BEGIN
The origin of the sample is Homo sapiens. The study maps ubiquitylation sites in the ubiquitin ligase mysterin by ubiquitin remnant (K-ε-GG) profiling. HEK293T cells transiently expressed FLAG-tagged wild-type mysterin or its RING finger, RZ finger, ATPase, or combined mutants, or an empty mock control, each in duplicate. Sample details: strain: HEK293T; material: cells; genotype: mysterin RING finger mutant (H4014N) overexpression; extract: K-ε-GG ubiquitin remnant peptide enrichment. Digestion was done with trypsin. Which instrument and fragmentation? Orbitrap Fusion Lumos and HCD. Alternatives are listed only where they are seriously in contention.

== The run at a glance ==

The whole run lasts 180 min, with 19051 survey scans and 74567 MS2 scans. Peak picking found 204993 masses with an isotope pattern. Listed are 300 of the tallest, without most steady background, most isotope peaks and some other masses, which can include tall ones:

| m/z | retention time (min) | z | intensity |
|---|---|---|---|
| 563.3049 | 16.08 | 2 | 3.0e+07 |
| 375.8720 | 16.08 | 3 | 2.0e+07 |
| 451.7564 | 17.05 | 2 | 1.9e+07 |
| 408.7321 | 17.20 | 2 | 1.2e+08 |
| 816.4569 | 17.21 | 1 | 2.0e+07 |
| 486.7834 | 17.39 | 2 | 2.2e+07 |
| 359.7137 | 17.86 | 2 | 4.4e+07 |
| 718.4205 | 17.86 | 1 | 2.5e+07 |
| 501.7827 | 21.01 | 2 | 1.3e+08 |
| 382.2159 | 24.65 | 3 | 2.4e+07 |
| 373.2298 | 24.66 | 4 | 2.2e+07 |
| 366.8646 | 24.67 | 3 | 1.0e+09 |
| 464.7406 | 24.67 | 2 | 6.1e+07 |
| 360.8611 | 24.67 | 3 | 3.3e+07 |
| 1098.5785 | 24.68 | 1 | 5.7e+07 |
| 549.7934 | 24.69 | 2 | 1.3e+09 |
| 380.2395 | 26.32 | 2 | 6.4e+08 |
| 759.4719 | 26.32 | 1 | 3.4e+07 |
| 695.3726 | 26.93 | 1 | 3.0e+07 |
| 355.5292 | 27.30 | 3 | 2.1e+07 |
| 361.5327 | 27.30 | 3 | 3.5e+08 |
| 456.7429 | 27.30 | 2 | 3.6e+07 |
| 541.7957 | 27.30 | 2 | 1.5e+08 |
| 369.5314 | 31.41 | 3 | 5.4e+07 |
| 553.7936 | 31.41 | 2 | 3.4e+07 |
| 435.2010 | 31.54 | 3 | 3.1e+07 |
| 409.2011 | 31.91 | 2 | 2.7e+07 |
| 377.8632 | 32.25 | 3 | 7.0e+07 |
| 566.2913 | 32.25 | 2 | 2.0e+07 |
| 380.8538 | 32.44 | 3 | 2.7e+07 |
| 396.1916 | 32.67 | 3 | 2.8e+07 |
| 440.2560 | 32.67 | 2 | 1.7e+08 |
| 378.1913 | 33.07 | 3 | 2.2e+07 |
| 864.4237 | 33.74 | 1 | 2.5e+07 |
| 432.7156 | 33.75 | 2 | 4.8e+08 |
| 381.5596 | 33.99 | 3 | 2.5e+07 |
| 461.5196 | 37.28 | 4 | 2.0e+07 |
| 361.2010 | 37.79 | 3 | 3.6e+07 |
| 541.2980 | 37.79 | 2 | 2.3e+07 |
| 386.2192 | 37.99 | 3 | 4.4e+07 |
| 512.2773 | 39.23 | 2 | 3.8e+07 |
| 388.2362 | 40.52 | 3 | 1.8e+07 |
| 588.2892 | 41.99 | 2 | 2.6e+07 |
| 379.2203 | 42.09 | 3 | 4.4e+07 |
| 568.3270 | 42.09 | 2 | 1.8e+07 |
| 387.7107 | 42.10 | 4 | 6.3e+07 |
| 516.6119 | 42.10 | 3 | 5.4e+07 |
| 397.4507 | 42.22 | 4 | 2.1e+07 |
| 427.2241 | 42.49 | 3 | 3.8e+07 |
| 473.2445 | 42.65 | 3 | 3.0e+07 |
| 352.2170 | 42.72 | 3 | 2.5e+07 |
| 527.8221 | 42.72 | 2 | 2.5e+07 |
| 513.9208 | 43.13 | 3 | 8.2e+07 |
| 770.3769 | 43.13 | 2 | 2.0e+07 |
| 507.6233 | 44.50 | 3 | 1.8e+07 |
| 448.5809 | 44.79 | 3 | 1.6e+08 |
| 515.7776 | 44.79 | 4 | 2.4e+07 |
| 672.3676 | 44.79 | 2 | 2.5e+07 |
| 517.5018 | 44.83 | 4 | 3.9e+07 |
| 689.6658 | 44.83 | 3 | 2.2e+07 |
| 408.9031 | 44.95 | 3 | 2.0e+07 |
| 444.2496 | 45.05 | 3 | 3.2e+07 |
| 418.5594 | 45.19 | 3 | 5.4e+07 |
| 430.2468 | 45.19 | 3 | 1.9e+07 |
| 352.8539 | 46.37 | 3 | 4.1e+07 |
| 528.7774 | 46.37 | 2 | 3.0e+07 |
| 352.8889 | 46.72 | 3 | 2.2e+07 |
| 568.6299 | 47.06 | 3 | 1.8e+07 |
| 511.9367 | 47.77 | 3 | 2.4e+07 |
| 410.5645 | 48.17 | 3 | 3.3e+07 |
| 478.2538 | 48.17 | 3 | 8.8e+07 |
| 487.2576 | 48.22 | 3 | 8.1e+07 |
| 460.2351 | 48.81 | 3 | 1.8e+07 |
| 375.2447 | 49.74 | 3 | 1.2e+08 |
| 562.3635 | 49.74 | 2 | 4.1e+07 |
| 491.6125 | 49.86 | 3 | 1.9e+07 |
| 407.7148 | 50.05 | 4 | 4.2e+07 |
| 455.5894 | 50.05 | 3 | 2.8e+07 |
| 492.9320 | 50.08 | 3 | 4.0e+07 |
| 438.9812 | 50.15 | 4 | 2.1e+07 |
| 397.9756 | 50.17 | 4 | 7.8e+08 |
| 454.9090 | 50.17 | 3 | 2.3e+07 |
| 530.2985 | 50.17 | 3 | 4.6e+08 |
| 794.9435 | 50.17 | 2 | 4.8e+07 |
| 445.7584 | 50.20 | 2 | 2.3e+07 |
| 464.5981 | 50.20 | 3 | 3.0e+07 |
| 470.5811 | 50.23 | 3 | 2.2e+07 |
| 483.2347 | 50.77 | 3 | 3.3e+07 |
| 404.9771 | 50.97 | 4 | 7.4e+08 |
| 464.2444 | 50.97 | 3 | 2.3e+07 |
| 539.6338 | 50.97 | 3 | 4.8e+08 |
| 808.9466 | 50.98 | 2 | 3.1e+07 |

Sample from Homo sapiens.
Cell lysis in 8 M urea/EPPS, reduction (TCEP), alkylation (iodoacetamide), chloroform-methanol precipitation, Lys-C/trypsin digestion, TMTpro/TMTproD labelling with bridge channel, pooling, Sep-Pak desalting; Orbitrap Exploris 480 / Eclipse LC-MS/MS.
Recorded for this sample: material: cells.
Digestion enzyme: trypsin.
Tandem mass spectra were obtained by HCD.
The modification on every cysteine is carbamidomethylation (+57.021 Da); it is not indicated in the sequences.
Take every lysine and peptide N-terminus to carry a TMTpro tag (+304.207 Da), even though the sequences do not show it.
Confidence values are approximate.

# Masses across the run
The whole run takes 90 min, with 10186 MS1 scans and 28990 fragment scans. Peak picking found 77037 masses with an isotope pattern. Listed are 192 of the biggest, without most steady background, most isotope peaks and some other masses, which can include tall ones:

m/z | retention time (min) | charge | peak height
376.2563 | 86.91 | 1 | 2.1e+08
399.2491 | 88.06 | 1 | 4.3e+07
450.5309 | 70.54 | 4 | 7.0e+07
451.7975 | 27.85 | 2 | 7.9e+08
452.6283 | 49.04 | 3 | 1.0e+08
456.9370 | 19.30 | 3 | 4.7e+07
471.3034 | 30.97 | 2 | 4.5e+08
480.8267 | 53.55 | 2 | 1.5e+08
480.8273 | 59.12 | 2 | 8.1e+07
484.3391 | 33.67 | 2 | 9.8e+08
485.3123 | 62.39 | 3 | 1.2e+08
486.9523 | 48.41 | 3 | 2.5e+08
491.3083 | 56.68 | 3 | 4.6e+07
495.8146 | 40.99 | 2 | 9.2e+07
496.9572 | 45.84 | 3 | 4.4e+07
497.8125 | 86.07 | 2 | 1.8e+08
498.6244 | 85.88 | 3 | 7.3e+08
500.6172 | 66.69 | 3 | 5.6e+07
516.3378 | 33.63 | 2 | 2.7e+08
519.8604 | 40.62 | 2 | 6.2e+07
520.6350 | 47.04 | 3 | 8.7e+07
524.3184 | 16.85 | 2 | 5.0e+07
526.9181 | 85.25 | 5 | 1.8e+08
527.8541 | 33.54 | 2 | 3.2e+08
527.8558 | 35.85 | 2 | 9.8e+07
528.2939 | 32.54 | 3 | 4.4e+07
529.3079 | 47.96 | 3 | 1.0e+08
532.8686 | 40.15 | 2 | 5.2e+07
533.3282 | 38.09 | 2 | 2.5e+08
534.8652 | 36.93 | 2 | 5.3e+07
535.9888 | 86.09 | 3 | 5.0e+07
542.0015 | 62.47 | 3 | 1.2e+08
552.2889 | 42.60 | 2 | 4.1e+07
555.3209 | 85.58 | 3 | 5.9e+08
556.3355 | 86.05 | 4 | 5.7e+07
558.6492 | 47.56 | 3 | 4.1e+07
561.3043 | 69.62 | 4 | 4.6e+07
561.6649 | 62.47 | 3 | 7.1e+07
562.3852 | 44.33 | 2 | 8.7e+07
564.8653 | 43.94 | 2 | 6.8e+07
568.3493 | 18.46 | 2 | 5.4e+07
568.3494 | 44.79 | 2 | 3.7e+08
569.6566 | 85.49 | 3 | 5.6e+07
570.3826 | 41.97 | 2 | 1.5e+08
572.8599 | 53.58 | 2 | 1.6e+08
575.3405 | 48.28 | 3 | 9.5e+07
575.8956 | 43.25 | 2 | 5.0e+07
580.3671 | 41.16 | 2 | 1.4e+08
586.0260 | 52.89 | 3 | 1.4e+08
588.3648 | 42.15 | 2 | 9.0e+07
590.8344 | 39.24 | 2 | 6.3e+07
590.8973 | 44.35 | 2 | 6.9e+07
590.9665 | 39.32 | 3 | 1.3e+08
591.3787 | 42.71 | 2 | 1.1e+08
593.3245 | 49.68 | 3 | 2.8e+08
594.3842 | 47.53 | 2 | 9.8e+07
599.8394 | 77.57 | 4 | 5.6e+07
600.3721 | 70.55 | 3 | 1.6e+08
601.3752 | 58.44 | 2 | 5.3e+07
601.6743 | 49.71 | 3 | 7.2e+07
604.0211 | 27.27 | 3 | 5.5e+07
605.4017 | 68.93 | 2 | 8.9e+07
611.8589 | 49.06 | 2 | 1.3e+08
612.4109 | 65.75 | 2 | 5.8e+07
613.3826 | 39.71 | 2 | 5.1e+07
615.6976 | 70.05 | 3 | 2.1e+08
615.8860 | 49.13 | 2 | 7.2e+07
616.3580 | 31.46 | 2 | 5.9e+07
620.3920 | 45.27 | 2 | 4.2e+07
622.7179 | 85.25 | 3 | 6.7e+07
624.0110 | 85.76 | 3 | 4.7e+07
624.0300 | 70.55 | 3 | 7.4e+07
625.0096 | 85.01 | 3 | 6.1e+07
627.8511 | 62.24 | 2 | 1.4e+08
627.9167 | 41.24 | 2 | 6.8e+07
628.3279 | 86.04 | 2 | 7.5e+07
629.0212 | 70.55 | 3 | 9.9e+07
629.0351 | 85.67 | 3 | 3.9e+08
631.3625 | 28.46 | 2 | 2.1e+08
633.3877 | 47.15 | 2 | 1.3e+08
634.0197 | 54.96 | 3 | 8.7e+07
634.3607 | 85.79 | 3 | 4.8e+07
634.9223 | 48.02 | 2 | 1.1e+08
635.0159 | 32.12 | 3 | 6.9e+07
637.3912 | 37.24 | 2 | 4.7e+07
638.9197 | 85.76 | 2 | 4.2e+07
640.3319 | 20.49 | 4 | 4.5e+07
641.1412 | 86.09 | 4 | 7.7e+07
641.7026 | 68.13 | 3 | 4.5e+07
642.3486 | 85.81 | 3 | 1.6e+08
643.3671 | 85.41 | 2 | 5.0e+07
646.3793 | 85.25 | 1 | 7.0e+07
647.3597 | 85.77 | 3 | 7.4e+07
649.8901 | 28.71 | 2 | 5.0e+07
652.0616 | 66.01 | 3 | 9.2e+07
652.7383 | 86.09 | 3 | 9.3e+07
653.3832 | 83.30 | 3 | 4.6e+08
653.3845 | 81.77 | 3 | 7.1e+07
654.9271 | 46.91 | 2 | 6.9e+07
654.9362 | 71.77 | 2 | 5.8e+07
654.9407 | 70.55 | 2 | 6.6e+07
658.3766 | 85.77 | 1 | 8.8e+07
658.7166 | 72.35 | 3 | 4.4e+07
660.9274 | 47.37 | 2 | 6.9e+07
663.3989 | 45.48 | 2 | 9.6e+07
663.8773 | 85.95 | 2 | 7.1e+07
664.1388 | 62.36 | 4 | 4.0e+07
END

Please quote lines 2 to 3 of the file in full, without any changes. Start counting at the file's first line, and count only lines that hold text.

== The run at a glance ==

The whole run lasts 180 min, with 19051 survey scans and 74567 MS2 scans. Peak picking found 204993 masses with an isotope pattern. Listed are 300 of the tallest, without most steady background, most isotope peaks and some other masses, which can include tall ones: